Whatever your thoughts on Fred Nile, you had to admit a certain steeliness of character to have fronted up to Q&A last night. On the panel, hosted by gay comedian Tom Ballard, were Julie McCrossin, the self-described “friendly, suburban face of Australian lesbianism”, cabaret theatre performer Paul Capsis and Katherine Hudson, the founder of Wear It Purple, which aims to grow acceptance for gay and lesbian schoolkids, plus Julia Doulman, a transgender woman.
The leader of the Christian Democratic Party stuck to his guns, making headlines all around the world by saying it was dangerous to promote homosexuality in schools. To put this statement into context, a young audience member shared his experience of coming out in school.
Mr Nile’s response, which followed other, more supportive responses, was ,”My observation is that teenagers are going through sexual development and it can be quite dangerous, I think, to promote homosexuality in schools to children”.
He went on to clarify his position that if you tell a 14-year-old boy the reason he prefers to hang out with guys than chase girls is because he’s gay, then he will believe it.
This was one of many inflammatory statements. Early in the night Tom Ballard asked Mr Nile, “Is your position in fact that homosexuality is morally wrong?”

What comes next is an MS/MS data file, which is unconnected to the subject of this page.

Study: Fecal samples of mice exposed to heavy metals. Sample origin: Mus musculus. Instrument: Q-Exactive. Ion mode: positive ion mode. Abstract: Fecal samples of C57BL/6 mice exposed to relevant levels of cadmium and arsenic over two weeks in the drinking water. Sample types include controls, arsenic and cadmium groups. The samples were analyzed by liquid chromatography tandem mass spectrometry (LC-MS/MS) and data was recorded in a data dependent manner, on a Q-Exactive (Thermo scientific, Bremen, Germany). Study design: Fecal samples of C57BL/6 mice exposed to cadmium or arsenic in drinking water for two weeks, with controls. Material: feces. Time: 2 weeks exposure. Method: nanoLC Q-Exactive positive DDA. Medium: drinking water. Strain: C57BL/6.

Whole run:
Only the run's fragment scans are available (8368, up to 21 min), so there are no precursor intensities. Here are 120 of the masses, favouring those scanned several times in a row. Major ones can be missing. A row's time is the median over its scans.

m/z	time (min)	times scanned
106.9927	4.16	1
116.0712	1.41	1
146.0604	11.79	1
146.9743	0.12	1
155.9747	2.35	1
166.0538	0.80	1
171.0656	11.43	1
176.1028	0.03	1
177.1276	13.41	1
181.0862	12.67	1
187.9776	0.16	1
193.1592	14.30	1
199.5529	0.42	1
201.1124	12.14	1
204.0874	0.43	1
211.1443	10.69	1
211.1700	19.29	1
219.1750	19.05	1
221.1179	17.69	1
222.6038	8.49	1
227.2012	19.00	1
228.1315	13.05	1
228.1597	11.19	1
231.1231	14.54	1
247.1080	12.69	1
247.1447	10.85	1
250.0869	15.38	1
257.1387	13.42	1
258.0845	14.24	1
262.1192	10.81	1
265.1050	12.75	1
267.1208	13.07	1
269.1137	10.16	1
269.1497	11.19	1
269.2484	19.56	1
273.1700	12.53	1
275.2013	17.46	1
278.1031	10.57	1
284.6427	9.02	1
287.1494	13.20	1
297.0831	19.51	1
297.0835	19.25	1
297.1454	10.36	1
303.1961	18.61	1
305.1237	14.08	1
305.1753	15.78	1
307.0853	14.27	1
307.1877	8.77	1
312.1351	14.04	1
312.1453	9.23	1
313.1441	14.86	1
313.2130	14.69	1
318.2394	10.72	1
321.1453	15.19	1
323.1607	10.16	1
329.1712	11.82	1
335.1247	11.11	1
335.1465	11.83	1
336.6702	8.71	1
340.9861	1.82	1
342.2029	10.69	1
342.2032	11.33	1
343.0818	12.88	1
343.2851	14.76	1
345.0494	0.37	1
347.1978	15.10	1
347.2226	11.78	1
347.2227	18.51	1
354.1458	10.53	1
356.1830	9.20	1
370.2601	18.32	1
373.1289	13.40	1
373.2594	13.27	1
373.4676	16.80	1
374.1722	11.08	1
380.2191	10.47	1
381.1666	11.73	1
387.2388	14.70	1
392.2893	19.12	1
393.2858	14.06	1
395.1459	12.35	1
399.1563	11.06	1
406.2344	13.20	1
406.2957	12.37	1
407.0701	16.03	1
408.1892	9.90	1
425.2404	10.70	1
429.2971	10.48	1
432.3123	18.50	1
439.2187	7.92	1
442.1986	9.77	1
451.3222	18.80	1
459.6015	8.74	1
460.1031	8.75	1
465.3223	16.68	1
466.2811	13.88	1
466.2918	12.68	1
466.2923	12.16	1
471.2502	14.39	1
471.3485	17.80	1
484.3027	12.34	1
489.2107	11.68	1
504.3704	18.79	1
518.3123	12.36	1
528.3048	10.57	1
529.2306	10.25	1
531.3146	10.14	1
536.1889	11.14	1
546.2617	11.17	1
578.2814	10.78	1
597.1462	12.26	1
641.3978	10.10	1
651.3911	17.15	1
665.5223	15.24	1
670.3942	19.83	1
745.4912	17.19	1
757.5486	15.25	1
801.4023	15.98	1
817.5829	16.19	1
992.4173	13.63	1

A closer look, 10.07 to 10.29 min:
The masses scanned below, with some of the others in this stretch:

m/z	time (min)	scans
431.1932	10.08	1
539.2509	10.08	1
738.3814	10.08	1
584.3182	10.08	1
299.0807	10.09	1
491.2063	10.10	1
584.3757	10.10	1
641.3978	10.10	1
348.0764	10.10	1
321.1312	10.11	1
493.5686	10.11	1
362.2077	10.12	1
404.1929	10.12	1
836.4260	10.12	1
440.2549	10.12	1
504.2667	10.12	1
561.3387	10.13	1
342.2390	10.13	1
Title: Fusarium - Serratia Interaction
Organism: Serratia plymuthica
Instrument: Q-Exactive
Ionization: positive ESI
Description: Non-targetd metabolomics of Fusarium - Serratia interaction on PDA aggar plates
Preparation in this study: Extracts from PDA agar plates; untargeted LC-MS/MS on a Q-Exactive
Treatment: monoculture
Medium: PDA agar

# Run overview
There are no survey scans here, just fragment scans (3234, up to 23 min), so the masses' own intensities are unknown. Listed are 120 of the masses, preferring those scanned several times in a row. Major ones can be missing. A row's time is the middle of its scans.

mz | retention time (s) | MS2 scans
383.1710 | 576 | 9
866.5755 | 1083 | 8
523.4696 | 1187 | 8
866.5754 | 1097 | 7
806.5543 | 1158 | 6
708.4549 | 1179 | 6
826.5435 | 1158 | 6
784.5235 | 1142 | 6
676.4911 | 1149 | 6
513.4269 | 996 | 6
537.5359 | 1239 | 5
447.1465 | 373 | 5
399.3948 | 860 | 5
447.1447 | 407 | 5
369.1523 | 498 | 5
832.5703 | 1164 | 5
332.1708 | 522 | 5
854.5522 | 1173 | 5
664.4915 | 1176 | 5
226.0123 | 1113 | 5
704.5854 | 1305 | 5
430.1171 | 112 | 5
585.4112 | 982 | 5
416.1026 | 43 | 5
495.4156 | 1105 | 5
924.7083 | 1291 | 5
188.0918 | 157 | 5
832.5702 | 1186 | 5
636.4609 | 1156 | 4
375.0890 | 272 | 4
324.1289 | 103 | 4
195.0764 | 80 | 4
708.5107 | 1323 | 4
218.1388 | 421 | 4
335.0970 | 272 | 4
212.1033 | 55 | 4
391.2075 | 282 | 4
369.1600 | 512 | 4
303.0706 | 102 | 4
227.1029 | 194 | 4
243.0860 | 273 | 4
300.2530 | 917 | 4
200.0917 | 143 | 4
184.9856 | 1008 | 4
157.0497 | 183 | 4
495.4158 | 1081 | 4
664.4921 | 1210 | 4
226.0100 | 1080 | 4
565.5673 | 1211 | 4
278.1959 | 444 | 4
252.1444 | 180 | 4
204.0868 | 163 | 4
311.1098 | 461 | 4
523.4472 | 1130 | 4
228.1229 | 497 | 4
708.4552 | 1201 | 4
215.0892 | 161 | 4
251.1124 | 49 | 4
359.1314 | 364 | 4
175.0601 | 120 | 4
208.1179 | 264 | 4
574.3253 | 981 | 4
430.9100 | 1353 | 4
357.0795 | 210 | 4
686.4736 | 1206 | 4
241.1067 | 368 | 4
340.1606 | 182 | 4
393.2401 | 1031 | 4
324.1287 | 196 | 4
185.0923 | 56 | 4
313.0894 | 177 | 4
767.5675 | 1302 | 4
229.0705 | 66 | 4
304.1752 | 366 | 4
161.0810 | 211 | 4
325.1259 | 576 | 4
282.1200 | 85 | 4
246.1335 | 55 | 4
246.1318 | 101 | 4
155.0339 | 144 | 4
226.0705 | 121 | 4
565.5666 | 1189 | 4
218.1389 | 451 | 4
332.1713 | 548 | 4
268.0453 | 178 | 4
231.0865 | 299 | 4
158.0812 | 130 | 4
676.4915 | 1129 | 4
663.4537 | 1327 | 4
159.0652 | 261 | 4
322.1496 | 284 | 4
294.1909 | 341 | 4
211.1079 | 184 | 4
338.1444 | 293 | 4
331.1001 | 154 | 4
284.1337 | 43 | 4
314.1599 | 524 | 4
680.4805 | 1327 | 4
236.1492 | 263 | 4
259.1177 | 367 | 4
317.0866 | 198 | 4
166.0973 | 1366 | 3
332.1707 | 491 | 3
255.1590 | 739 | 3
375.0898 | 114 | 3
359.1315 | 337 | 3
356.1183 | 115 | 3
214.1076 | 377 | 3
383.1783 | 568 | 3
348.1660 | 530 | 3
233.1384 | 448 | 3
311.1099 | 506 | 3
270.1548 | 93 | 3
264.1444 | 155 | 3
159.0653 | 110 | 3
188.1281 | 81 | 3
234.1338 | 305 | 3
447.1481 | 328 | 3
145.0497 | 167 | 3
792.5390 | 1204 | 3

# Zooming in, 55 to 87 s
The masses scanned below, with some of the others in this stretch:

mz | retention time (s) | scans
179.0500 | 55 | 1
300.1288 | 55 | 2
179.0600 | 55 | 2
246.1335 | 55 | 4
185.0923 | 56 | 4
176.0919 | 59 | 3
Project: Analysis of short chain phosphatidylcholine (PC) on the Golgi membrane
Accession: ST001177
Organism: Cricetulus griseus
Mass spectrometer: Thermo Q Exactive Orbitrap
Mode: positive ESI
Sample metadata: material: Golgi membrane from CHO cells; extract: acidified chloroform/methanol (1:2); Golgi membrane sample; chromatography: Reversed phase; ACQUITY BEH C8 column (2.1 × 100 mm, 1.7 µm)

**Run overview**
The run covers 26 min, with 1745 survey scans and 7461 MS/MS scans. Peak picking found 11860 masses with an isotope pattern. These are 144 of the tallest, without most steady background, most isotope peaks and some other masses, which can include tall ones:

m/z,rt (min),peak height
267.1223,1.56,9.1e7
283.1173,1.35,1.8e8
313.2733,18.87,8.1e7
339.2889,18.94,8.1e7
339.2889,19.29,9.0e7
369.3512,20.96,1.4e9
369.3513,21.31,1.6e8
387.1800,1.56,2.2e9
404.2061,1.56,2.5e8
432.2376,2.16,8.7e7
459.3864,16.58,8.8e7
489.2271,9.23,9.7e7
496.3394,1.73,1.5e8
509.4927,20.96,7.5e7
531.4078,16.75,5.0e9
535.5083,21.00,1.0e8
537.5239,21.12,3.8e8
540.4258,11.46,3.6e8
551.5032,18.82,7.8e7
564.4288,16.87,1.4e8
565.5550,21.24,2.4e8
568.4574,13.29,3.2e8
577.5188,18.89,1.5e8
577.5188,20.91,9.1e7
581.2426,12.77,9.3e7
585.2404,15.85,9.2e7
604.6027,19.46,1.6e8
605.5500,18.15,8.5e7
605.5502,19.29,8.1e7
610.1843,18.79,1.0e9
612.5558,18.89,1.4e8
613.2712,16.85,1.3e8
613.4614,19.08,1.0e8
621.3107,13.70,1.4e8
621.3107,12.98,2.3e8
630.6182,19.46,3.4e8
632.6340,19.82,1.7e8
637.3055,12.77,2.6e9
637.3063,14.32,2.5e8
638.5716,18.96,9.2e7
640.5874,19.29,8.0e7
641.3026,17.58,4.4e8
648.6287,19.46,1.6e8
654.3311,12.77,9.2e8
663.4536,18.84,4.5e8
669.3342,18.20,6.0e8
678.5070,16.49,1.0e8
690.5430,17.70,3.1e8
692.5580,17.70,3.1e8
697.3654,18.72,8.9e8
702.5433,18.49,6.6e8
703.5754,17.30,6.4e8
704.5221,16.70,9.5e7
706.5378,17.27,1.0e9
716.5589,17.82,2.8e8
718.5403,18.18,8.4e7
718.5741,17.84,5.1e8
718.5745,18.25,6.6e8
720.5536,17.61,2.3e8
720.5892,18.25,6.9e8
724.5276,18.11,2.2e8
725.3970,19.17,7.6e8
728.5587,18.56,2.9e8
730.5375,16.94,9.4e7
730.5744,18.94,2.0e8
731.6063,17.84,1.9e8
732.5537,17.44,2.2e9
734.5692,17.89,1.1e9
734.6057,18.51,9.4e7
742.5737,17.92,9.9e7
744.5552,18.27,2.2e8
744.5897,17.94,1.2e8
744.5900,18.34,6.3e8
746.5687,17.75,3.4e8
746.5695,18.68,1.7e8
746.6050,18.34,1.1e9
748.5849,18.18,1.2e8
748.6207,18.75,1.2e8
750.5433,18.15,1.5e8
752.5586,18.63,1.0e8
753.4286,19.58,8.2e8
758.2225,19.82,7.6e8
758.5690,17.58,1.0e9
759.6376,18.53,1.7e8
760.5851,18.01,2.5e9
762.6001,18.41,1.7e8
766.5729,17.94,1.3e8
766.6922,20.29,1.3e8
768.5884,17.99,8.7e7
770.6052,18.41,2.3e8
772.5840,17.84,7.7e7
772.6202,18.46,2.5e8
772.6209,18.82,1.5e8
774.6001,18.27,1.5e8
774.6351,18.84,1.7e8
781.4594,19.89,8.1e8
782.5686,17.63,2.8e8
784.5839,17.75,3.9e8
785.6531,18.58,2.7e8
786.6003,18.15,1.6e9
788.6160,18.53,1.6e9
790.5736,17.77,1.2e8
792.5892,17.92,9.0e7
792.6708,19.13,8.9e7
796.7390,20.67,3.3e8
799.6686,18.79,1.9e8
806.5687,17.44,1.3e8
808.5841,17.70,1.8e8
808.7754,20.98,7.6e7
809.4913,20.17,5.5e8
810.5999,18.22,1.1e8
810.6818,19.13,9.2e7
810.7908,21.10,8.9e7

“Ah, homosexual acts,” Nile responded.
“A lot of people say there was a law banning homosexuality or banning homosexuals, it only banned or prohibited the sex act. In fact they had the old-fashioned words, the crime of buggery or sodomy,” he added.
Surprisingly, there was no shouting, mud slinging or personal insults during the session, As the Guardian reports, “What transpired was essentially two conversations happening across each other: one about how far all elements of Australian society have come since the ‘poofter bashing’ of the 1970s, and another about ‘the sin of buggery’ and victimisation of Christians by ‘homosexual activists’.”
Fred Nile reiterated that he does not hate gay people. “Find anything I’ve ever said where I expressed hatred for anybody – for homosexuals, or anyone else. That’s how you get misrepresented,” he said.
Tell us, do you think Fred Nile should have been involved in what was essentially a discussion about gay and lesbian, bisexual and transgender issues in Australia? And do you think it took courage to go on the show?